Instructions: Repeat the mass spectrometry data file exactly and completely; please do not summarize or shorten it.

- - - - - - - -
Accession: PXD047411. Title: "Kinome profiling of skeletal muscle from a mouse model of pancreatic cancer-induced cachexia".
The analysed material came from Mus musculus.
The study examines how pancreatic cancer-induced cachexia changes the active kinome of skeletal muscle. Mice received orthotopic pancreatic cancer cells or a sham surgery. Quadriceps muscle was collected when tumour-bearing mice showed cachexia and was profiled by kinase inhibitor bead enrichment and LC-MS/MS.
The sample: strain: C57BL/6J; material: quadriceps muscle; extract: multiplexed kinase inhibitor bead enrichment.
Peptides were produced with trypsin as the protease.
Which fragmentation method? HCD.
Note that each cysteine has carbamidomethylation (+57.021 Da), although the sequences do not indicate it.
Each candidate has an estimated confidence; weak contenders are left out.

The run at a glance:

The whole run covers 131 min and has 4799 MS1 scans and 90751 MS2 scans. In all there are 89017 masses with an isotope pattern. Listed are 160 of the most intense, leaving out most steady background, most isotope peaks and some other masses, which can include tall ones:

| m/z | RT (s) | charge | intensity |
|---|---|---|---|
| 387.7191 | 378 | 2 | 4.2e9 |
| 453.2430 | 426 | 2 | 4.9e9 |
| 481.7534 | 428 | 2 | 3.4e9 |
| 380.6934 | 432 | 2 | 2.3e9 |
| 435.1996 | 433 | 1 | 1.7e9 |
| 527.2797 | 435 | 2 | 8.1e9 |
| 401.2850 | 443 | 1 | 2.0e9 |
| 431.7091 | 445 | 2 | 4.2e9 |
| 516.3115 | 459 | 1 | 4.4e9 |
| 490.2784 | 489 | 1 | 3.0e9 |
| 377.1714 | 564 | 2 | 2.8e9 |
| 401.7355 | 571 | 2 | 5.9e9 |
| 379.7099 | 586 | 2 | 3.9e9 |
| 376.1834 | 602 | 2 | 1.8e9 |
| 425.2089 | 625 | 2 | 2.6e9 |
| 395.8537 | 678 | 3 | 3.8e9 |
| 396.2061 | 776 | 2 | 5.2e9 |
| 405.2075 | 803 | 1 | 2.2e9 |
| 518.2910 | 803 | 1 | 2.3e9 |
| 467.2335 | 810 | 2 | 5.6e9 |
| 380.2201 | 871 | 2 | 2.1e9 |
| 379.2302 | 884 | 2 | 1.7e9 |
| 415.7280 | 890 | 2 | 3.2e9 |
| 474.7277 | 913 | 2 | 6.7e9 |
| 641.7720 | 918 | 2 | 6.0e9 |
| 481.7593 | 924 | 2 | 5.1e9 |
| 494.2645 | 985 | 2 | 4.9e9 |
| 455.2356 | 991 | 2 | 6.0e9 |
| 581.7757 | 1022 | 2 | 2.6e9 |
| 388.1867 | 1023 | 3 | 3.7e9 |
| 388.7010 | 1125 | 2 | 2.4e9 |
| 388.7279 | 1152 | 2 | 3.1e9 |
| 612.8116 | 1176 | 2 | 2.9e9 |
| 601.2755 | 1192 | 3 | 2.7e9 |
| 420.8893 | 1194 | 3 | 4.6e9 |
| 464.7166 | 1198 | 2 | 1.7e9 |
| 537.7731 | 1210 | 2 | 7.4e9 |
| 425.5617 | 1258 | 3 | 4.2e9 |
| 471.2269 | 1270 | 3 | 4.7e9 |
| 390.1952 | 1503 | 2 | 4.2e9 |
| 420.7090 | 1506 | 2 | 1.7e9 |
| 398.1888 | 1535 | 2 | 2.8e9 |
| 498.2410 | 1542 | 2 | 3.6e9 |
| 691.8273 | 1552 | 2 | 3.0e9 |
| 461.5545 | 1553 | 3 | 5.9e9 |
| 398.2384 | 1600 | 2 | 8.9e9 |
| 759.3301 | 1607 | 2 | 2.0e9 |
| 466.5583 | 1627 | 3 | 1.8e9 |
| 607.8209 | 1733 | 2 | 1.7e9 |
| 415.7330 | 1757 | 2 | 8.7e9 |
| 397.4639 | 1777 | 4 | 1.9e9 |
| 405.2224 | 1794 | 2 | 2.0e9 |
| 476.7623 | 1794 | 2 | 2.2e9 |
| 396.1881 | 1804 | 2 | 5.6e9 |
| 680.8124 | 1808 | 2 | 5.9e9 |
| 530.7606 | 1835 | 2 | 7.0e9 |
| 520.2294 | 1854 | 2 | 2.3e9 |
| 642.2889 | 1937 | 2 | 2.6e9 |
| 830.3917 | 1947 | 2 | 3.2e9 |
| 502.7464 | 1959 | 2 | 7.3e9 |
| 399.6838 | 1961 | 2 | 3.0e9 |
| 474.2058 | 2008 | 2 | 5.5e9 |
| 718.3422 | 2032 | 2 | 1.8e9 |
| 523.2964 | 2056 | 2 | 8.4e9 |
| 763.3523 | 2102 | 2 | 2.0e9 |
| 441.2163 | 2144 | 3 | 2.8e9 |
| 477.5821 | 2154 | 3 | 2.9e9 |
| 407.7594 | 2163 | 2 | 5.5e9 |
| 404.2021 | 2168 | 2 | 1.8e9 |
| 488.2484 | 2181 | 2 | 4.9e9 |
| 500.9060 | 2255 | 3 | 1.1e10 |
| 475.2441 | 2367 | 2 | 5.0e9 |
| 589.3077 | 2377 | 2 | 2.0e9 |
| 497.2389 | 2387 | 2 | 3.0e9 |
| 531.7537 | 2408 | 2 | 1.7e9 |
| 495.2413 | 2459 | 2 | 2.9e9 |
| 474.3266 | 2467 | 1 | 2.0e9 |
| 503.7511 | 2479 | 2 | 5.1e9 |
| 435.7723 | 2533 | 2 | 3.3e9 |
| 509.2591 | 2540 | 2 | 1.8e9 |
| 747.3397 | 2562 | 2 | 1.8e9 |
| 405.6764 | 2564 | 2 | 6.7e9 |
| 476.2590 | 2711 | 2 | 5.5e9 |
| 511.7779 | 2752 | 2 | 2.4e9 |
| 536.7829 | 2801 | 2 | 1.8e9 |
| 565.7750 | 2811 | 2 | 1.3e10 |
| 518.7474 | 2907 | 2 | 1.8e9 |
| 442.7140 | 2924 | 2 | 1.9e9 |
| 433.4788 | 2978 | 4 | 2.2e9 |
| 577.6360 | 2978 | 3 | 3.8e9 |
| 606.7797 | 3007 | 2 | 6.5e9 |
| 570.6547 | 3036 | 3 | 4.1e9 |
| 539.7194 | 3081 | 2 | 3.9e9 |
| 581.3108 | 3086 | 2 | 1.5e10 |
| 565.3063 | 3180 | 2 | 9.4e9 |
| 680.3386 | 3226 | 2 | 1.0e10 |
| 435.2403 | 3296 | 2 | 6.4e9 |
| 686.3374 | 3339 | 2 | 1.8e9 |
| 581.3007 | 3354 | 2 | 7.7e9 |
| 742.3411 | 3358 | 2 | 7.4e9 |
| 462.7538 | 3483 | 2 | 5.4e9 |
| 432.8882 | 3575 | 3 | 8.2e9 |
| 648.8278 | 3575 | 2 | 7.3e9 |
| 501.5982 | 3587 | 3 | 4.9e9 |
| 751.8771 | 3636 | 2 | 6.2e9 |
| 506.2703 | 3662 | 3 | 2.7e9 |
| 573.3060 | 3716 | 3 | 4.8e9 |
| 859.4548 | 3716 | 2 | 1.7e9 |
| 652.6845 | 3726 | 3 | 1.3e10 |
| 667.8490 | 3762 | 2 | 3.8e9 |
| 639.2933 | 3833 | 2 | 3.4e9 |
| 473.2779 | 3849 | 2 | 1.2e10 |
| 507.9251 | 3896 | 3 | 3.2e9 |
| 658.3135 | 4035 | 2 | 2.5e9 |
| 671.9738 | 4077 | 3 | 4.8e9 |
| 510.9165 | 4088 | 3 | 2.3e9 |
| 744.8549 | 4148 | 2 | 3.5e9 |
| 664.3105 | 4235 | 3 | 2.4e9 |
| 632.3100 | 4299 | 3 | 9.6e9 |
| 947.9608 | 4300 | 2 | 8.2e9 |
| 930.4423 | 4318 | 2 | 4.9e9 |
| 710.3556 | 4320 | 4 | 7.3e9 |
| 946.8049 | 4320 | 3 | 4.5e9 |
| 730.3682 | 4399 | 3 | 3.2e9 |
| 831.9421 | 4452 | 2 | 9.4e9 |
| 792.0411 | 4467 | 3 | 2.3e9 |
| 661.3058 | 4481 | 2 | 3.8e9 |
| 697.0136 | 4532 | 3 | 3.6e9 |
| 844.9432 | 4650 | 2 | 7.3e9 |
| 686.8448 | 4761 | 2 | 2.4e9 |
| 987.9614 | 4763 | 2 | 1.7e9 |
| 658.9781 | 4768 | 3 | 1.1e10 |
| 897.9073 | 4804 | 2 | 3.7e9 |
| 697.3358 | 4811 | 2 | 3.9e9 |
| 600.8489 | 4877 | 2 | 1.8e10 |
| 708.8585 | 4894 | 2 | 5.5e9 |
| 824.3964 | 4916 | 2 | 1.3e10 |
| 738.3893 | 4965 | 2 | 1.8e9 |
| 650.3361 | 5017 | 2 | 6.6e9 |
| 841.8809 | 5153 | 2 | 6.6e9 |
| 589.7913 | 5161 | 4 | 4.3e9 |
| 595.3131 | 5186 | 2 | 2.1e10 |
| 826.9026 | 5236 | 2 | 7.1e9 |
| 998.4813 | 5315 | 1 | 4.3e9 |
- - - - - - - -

Accession: PXD047411. Title: "Kinome profiling of skeletal muscle from a mouse model of pancreatic cancer-induced cachexia".
The analysed material came from Mus musculus.
The study examines how pancreatic cancer-induced cachexia changes the active kinome of skeletal muscle. Mice received orthotopic pancreatic cancer cells or a sham surgery. Quadriceps muscle was collected when tumour-bearing mice showed cachexia and was profiled by kinase inhibitor bead enrichment and LC-MS/MS.
The sample: strain: C57BL/6J; material: quadriceps muscle; extract: multiplexed kinase inhibitor bead enrichment.
Peptides were produced with trypsin as the protease.
Which fragmentation method? HCD.
Note that each cysteine has carbamidomethylation (+57.021 Da), although the sequences do not indicate it.
Each candidate has an estimated confidence; weak contenders are left out.

The run at a glance:

The whole run covers 131 min and has 4799 MS1 scans and 90751 MS2 scans. In all there are 89017 masses with an isotope pattern. Listed are 160 of the most intense, leaving out most steady background, most isotope peaks and some other masses, which can include tall ones:

| m/z | RT (s) | charge | intensity |
|---|---|---|---|
| 387.7191 | 378 | 2 | 4.2e9 |
| 453.2430 | 426 | 2 | 4.9e9 |
| 481.7534 | 428 | 2 | 3.4e9 |
| 380.6934 | 432 | 2 | 2.3e9 |
| 435.1996 | 433 | 1 | 1.7e9 |
| 527.2797 | 435 | 2 | 8.1e9 |
| 401.2850 | 443 | 1 | 2.0e9 |
| 431.7091 | 445 | 2 | 4.2e9 |
| 516.3115 | 459 | 1 | 4.4e9 |
| 490.2784 | 489 | 1 | 3.0e9 |
| 377.1714 | 564 | 2 | 2.8e9 |
| 401.7355 | 571 | 2 | 5.9e9 |
| 379.7099 | 586 | 2 | 3.9e9 |
| 376.1834 | 602 | 2 | 1.8e9 |
| 425.2089 | 625 | 2 | 2.6e9 |
| 395.8537 | 678 | 3 | 3.8e9 |
| 396.2061 | 776 | 2 | 5.2e9 |
| 405.2075 | 803 | 1 | 2.2e9 |
| 518.2910 | 803 | 1 | 2.3e9 |
| 467.2335 | 810 | 2 | 5.6e9 |
| 380.2201 | 871 | 2 | 2.1e9 |
| 379.2302 | 884 | 2 | 1.7e9 |
| 415.7280 | 890 | 2 | 3.2e9 |
| 474.7277 | 913 | 2 | 6.7e9 |
| 641.7720 | 918 | 2 | 6.0e9 |
| 481.7593 | 924 | 2 | 5.1e9 |
| 494.2645 | 985 | 2 | 4.9e9 |
| 455.2356 | 991 | 2 | 6.0e9 |
| 581.7757 | 1022 | 2 | 2.6e9 |
| 388.1867 | 1023 | 3 | 3.7e9 |
| 388.7010 | 1125 | 2 | 2.4e9 |
| 388.7279 | 1152 | 2 | 3.1e9 |
| 612.8116 | 1176 | 2 | 2.9e9 |
| 601.2755 | 1192 | 3 | 2.7e9 |
| 420.8893 | 1194 | 3 | 4.6e9 |
| 464.7166 | 1198 | 2 | 1.7e9 |
| 537.7731 | 1210 | 2 | 7.4e9 |
| 425.5617 | 1258 | 3 | 4.2e9 |
| 471.2269 | 1270 | 3 | 4.7e9 |
| 390.1952 | 1503 | 2 | 4.2e9 |
| 420.7090 | 1506 | 2 | 1.7e9 |
| 398.1888 | 1535 | 2 | 2.8e9 |
| 498.2410 | 1542 | 2 | 3.6e9 |
| 691.8273 | 1552 | 2 | 3.0e9 |
| 461.5545 | 1553 | 3 | 5.9e9 |
| 398.2384 | 1600 | 2 | 8.9e9 |
| 759.3301 | 1607 | 2 | 2.0e9 |
| 466.5583 | 1627 | 3 | 1.8e9 |
| 607.8209 | 1733 | 2 | 1.7e9 |
| 415.7330 | 1757 | 2 | 8.7e9 |
| 397.4639 | 1777 | 4 | 1.9e9 |
| 405.2224 | 1794 | 2 | 2.0e9 |
| 476.7623 | 1794 | 2 | 2.2e9 |
| 396.1881 | 1804 | 2 | 5.6e9 |
| 680.8124 | 1808 | 2 | 5.9e9 |
| 530.7606 | 1835 | 2 | 7.0e9 |
| 520.2294 | 1854 | 2 | 2.3e9 |
| 642.2889 | 1937 | 2 | 2.6e9 |
| 830.3917 | 1947 | 2 | 3.2e9 |
| 502.7464 | 1959 | 2 | 7.3e9 |
| 399.6838 | 1961 | 2 | 3.0e9 |
| 474.2058 | 2008 | 2 | 5.5e9 |
| 718.3422 | 2032 | 2 | 1.8e9 |
| 523.2964 | 2056 | 2 | 8.4e9 |
| 763.3523 | 2102 | 2 | 2.0e9 |
| 441.2163 | 2144 | 3 | 2.8e9 |
| 477.5821 | 2154 | 3 | 2.9e9 |
| 407.7594 | 2163 | 2 | 5.5e9 |
| 404.2021 | 2168 | 2 | 1.8e9 |
| 488.2484 | 2181 | 2 | 4.9e9 |
| 500.9060 | 2255 | 3 | 1.1e10 |
| 475.2441 | 2367 | 2 | 5.0e9 |
| 589.3077 | 2377 | 2 | 2.0e9 |
| 497.2389 | 2387 | 2 | 3.0e9 |
| 531.7537 | 2408 | 2 | 1.7e9 |
| 495.2413 | 2459 | 2 | 2.9e9 |
| 474.3266 | 2467 | 1 | 2.0e9 |
| 503.7511 | 2479 | 2 | 5.1e9 |
| 435.7723 | 2533 | 2 | 3.3e9 |
| 509.2591 | 2540 | 2 | 1.8e9 |
| 747.3397 | 2562 | 2 | 1.8e9 |
| 405.6764 | 2564 | 2 | 6.7e9 |
| 476.2590 | 2711 | 2 | 5.5e9 |
| 511.7779 | 2752 | 2 | 2.4e9 |
| 536.7829 | 2801 | 2 | 1.8e9 |
| 565.7750 | 2811 | 2 | 1.3e10 |
| 518.7474 | 2907 | 2 | 1.8e9 |
| 442.7140 | 2924 | 2 | 1.9e9 |
| 433.4788 | 2978 | 4 | 2.2e9 |
| 577.6360 | 2978 | 3 | 3.8e9 |
| 606.7797 | 3007 | 2 | 6.5e9 |
| 570.6547 | 3036 | 3 | 4.1e9 |
| 539.7194 | 3081 | 2 | 3.9e9 |
| 581.3108 | 3086 | 2 | 1.5e10 |
| 565.3063 | 3180 | 2 | 9.4e9 |
| 680.3386 | 3226 | 2 | 1.0e10 |
| 435.2403 | 3296 | 2 | 6.4e9 |
| 686.3374 | 3339 | 2 | 1.8e9 |
| 581.3007 | 3354 | 2 | 7.7e9 |
| 742.3411 | 3358 | 2 | 7.4e9 |
| 462.7538 | 3483 | 2 | 5.4e9 |
| 432.8882 | 3575 | 3 | 8.2e9 |
| 648.8278 | 3575 | 2 | 7.3e9 |
| 501.5982 | 3587 | 3 | 4.9e9 |
| 751.8771 | 3636 | 2 | 6.2e9 |
| 506.2703 | 3662 | 3 | 2.7e9 |
| 573.3060 | 3716 | 3 | 4.8e9 |
| 859.4548 | 3716 | 2 | 1.7e9 |
| 652.6845 | 3726 | 3 | 1.3e10 |
| 667.8490 | 3762 | 2 | 3.8e9 |
| 639.2933 | 3833 | 2 | 3.4e9 |
| 473.2779 | 3849 | 2 | 1.2e10 |
| 507.9251 | 3896 | 3 | 3.2e9 |
| 658.3135 | 4035 | 2 | 2.5e9 |
| 671.9738 | 4077 | 3 | 4.8e9 |
| 510.9165 | 4088 | 3 | 2.3e9 |
| 744.8549 | 4148 | 2 | 3.5e9 |
| 664.3105 | 4235 | 3 | 2.4e9 |
| 632.3100 | 4299 | 3 | 9.6e9 |
| 947.9608 | 4300 | 2 | 8.2e9 |
| 930.4423 | 4318 | 2 | 4.9e9 |
| 710.3556 | 4320 | 4 | 7.3e9 |
| 946.8049 | 4320 | 3 | 4.5e9 |
| 730.3682 | 4399 | 3 | 3.2e9 |
| 831.9421 | 4452 | 2 | 9.4e9 |
| 792.0411 | 4467 | 3 | 2.3e9 |
| 661.3058 | 4481 | 2 | 3.8e9 |
| 697.0136 | 4532 | 3 | 3.6e9 |
| 844.9432 | 4650 | 2 | 7.3e9 |
| 686.8448 | 4761 | 2 | 2.4e9 |
| 987.9614 | 4763 | 2 | 1.7e9 |
| 658.9781 | 4768 | 3 | 1.1e10 |
| 897.9073 | 4804 | 2 | 3.7e9 |
| 697.3358 | 4811 | 2 | 3.9e9 |
| 600.8489 | 4877 | 2 | 1.8e10 |
| 708.8585 | 4894 | 2 | 5.5e9 |
| 824.3964 | 4916 | 2 | 1.3e10 |
| 738.3893 | 4965 | 2 | 1.8e9 |
| 650.3361 | 5017 | 2 | 6.6e9 |
| 841.8809 | 5153 | 2 | 6.6e9 |
| 589.7913 | 5161 | 4 | 4.3e9 |
| 595.3131 | 5186 | 2 | 2.1e10 |
| 826.9026 | 5236 | 2 | 7.1e9 |
| 998.4813 | 5315 | 1 | 4.3e9 |